Inter Milan had some interesting dynamics when they had the ball, particularly regarding the movement of their midfield three. When the right centre-back of the back three (Godín) was on the ball, D’Ambrosio would push up into a wing position while Barella would take up the position of wing-back on the right, the remaining midfielders (Brozović and Gagliardini) would create a double pivot.
A similar movement would occur on the left. When the left centre-back (Bastoni) was on the ball, Young would advance and Gagliardini would replace his deep and wide position, while Brozović became a single pivot with Barella usually more advanced in this situation. When the central centre-back (De Vrij) was on the ball, Inter Milan formed a lopsided midfield. Barella would push higher into the right half-space while Brozović and Gagliardini would form a double pivot.
We can see the triggers for these movements in the diagram shown below, with the coloured arrows and balls corresponding to which Inter Milan centre-back was in possession of the ball and the subsequent movements of the midfielders and wing-backs shown.
In the example pictured below, we can see the first shift mentioned. When Godín receives the ball Brozović and Gagliardini form a double pivot while Barella becomes the right wing-back.
We can see the next shift when De Vrij was on the ball. This time Brozović and Gagliardini create a double pivot while Barella moves higher into the right half-space.
Shakhtar Donetsk’s poor spacing and positioning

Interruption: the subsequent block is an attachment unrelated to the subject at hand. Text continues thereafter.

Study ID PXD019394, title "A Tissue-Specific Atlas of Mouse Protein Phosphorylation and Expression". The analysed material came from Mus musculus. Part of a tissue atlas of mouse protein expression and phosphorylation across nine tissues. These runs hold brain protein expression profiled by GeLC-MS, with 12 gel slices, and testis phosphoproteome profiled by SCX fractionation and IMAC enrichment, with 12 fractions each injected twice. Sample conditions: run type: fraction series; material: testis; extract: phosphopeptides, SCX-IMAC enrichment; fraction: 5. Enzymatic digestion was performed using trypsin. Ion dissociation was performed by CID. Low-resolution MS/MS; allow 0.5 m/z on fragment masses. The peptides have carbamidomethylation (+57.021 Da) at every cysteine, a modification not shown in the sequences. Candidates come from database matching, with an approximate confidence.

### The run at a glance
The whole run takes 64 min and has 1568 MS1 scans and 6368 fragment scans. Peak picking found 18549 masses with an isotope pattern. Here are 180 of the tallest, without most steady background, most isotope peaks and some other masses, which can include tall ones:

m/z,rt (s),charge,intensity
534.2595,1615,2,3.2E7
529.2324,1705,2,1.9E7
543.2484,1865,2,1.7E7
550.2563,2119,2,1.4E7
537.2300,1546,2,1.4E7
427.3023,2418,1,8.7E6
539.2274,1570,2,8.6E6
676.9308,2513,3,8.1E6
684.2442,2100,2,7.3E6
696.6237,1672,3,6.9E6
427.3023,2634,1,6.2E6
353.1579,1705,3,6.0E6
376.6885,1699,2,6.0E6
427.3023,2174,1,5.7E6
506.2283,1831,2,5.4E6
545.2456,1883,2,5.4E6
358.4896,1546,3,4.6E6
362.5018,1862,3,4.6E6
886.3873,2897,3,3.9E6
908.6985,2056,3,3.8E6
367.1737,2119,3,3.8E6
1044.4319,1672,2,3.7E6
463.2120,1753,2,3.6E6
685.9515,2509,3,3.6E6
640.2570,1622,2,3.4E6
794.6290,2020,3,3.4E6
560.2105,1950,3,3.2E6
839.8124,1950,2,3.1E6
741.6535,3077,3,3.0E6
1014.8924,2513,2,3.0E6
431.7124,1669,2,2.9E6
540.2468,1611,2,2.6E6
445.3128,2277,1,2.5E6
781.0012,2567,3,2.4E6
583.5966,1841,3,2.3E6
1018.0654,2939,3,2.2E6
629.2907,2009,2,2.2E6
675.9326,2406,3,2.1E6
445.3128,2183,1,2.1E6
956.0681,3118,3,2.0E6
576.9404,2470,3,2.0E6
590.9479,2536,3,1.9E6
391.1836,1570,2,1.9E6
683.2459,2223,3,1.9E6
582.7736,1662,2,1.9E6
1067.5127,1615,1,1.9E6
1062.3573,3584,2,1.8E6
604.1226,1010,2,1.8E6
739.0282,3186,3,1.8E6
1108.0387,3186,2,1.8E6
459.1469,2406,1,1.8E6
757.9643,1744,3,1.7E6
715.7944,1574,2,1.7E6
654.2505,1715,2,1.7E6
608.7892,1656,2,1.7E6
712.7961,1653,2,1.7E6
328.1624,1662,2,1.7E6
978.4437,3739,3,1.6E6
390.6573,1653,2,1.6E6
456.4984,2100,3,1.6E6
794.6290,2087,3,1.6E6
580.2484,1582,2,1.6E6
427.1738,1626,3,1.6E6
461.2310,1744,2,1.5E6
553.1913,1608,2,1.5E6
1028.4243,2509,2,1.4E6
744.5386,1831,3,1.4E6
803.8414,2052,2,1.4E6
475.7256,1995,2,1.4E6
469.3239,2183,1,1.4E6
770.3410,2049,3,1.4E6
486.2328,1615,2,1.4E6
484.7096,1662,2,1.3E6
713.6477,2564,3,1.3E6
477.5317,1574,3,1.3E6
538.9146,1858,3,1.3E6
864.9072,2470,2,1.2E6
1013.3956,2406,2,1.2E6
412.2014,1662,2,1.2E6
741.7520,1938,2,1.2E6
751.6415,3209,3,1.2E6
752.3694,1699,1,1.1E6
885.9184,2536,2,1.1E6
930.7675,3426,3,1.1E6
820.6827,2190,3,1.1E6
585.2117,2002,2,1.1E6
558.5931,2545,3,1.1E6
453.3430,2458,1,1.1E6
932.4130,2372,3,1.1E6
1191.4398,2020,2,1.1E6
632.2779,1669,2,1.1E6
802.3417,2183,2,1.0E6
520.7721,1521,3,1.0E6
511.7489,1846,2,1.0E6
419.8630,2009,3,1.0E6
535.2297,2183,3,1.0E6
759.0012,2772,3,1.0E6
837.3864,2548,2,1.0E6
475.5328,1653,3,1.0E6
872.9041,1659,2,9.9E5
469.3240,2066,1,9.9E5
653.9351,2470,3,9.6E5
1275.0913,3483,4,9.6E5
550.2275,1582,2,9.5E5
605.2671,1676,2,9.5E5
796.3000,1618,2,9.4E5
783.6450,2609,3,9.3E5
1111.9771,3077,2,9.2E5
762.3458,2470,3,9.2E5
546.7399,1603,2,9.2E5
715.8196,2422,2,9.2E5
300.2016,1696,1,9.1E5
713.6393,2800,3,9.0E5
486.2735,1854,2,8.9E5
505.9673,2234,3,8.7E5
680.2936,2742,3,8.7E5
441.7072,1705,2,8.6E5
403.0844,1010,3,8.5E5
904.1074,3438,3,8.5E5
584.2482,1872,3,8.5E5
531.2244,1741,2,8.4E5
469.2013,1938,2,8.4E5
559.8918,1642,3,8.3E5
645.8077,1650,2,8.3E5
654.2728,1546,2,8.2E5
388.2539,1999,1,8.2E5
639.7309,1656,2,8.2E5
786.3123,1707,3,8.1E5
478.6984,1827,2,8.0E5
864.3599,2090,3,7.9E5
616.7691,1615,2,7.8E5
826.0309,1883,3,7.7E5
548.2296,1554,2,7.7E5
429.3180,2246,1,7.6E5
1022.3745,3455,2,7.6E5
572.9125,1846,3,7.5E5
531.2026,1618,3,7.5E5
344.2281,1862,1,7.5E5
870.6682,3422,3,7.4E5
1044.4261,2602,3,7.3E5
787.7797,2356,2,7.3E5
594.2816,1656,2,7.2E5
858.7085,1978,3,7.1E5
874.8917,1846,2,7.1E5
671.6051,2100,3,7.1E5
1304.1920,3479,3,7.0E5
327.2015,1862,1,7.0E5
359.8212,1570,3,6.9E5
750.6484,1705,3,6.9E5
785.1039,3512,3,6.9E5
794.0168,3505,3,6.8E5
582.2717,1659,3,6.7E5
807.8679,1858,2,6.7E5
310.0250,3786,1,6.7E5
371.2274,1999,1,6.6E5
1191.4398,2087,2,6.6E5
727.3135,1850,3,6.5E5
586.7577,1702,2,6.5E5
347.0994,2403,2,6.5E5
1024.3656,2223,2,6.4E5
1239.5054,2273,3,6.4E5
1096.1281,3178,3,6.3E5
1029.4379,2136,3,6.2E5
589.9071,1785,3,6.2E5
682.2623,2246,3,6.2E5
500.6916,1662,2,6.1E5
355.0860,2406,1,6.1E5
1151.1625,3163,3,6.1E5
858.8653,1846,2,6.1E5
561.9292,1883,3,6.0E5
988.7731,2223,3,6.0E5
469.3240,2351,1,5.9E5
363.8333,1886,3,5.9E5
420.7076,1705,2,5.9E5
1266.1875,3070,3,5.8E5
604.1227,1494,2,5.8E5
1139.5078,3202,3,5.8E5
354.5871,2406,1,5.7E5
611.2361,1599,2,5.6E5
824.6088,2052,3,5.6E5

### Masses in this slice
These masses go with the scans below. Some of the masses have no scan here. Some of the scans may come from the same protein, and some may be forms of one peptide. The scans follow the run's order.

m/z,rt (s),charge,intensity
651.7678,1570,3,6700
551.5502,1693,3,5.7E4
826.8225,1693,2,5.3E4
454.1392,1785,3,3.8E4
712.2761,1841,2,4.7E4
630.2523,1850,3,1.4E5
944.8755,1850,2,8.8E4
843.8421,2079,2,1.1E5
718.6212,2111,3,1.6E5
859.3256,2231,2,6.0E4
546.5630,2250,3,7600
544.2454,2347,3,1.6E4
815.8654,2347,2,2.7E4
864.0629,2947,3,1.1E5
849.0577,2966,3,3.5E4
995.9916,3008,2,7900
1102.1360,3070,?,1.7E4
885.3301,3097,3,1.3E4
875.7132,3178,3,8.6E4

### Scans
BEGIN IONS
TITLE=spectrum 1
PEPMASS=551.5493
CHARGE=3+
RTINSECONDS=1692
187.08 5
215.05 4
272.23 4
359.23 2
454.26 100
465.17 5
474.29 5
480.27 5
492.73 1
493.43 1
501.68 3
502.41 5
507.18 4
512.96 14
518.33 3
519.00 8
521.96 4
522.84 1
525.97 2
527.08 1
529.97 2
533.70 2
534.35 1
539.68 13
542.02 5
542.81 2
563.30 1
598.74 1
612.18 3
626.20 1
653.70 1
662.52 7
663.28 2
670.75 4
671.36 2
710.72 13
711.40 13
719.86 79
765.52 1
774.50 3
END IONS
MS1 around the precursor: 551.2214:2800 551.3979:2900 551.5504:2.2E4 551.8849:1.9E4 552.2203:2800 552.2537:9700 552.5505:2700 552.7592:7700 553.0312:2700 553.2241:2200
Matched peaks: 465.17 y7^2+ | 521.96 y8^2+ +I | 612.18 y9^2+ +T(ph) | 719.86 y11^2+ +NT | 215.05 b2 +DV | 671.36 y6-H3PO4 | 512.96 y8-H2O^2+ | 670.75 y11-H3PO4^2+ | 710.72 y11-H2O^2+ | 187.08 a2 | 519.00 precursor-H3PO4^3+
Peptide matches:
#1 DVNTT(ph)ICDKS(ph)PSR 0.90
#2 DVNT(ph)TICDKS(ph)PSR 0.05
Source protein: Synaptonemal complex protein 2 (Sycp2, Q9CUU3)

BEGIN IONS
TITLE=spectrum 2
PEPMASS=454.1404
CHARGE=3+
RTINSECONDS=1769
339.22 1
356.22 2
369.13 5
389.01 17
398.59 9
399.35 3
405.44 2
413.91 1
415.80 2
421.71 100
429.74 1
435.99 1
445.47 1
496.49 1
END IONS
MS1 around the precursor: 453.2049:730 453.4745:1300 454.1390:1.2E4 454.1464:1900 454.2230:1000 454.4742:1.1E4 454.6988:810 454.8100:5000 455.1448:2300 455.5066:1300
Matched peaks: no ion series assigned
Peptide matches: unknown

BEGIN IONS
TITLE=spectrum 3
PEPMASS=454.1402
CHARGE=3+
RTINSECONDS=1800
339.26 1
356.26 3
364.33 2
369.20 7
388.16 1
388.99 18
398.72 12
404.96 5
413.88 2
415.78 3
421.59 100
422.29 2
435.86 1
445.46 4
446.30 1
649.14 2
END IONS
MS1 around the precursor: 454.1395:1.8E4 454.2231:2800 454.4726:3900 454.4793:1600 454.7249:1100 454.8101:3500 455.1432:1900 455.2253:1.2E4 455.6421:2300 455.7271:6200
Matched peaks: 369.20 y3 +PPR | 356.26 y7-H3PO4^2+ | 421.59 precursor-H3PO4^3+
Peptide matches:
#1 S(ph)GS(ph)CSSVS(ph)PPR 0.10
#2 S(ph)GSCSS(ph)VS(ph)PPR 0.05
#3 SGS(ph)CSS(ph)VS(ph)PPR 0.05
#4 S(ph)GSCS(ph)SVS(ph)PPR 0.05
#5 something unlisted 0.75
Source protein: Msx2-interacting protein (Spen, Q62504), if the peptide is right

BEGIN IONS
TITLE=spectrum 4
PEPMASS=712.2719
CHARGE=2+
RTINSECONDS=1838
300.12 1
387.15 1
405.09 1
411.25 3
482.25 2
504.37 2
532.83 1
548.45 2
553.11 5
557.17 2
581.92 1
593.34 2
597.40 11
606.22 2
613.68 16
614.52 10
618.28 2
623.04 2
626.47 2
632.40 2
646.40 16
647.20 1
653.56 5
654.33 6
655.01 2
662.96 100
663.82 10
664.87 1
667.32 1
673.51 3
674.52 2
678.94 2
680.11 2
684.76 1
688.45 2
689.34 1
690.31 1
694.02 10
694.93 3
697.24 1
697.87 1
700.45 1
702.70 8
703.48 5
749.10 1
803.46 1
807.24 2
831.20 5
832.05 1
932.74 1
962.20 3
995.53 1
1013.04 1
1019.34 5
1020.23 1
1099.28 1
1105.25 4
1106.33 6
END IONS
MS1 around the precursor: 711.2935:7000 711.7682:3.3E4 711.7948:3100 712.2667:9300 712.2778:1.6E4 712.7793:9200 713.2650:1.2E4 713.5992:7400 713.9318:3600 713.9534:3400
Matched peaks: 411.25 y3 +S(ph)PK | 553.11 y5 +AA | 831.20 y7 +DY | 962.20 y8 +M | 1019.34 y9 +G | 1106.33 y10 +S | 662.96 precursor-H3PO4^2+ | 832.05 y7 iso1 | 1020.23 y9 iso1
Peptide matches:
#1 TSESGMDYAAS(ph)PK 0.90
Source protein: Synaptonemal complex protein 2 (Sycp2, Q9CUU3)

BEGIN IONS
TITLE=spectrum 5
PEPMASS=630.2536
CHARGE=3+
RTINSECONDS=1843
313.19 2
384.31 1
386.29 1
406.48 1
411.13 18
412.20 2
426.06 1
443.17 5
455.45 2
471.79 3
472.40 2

Despite having the majority of the ball with 63% possession, Shakhtar Donetsk struggled to create high-quality chances. This was mainly due to their poor positioning of their forward players and poor spacing during the earlier phases of their offensive organisation. In the images shown below, we can see examples of this poor offensive positioning from Shakhtar Donetsk. The players with white outlines are making safe passes but are not progressive, while the players with red outlines are not options for safe passes. A team with good spacing should be able to create chances to progress the ball vertically without having to risk possession being lost.
As mentioned previously, Inter Milan’s centre-backs were able to jump out to press without risk as there were no Shakhtar Donetsk players pinning them due to poor offensive positioning. The main culprit of this was their lone centre forward, Moraes. As we can see in the passing map shown below, Moraes (#10) struggled to affect the game and had very little impact.
In the heatmap shown below, we can see once again how Moraes had very little impact, having just 21 touches, with a large portion of those coming from kickoffs.
While the 5-0 final scoreline was flattering, Inter were the deserved winners of this match. They created more chances than their Ukrainian opponents and were extremely clinical, with Lukaku and Martínez each scoring a brace with D’Ambrosio scoring from a corner. They will face Sevilla who finished third in La Liga in the UEFA Europa League final after the Spanish outfit beat Manchester United in the other semi-final 2-1 after going behind.
Conte will see the convincing win as a promising sign as he looks to round off a second-place finish in Serie A with European silverware. Should they win the final, it would be their first piece of silverware since their treble-winning season in 2010 under José Mourinho.
While the heavy defeat will be bitter for Shakhtar, it was ultimately a successful campaign for the champions of Ukraine, with Castro impressing with his results after taking over after his compatriot Paulo Fonseca left to take over Roma in Serie A. Their league campaign kicks off soon, as they host Kolos Kovalivka on the 21st of August.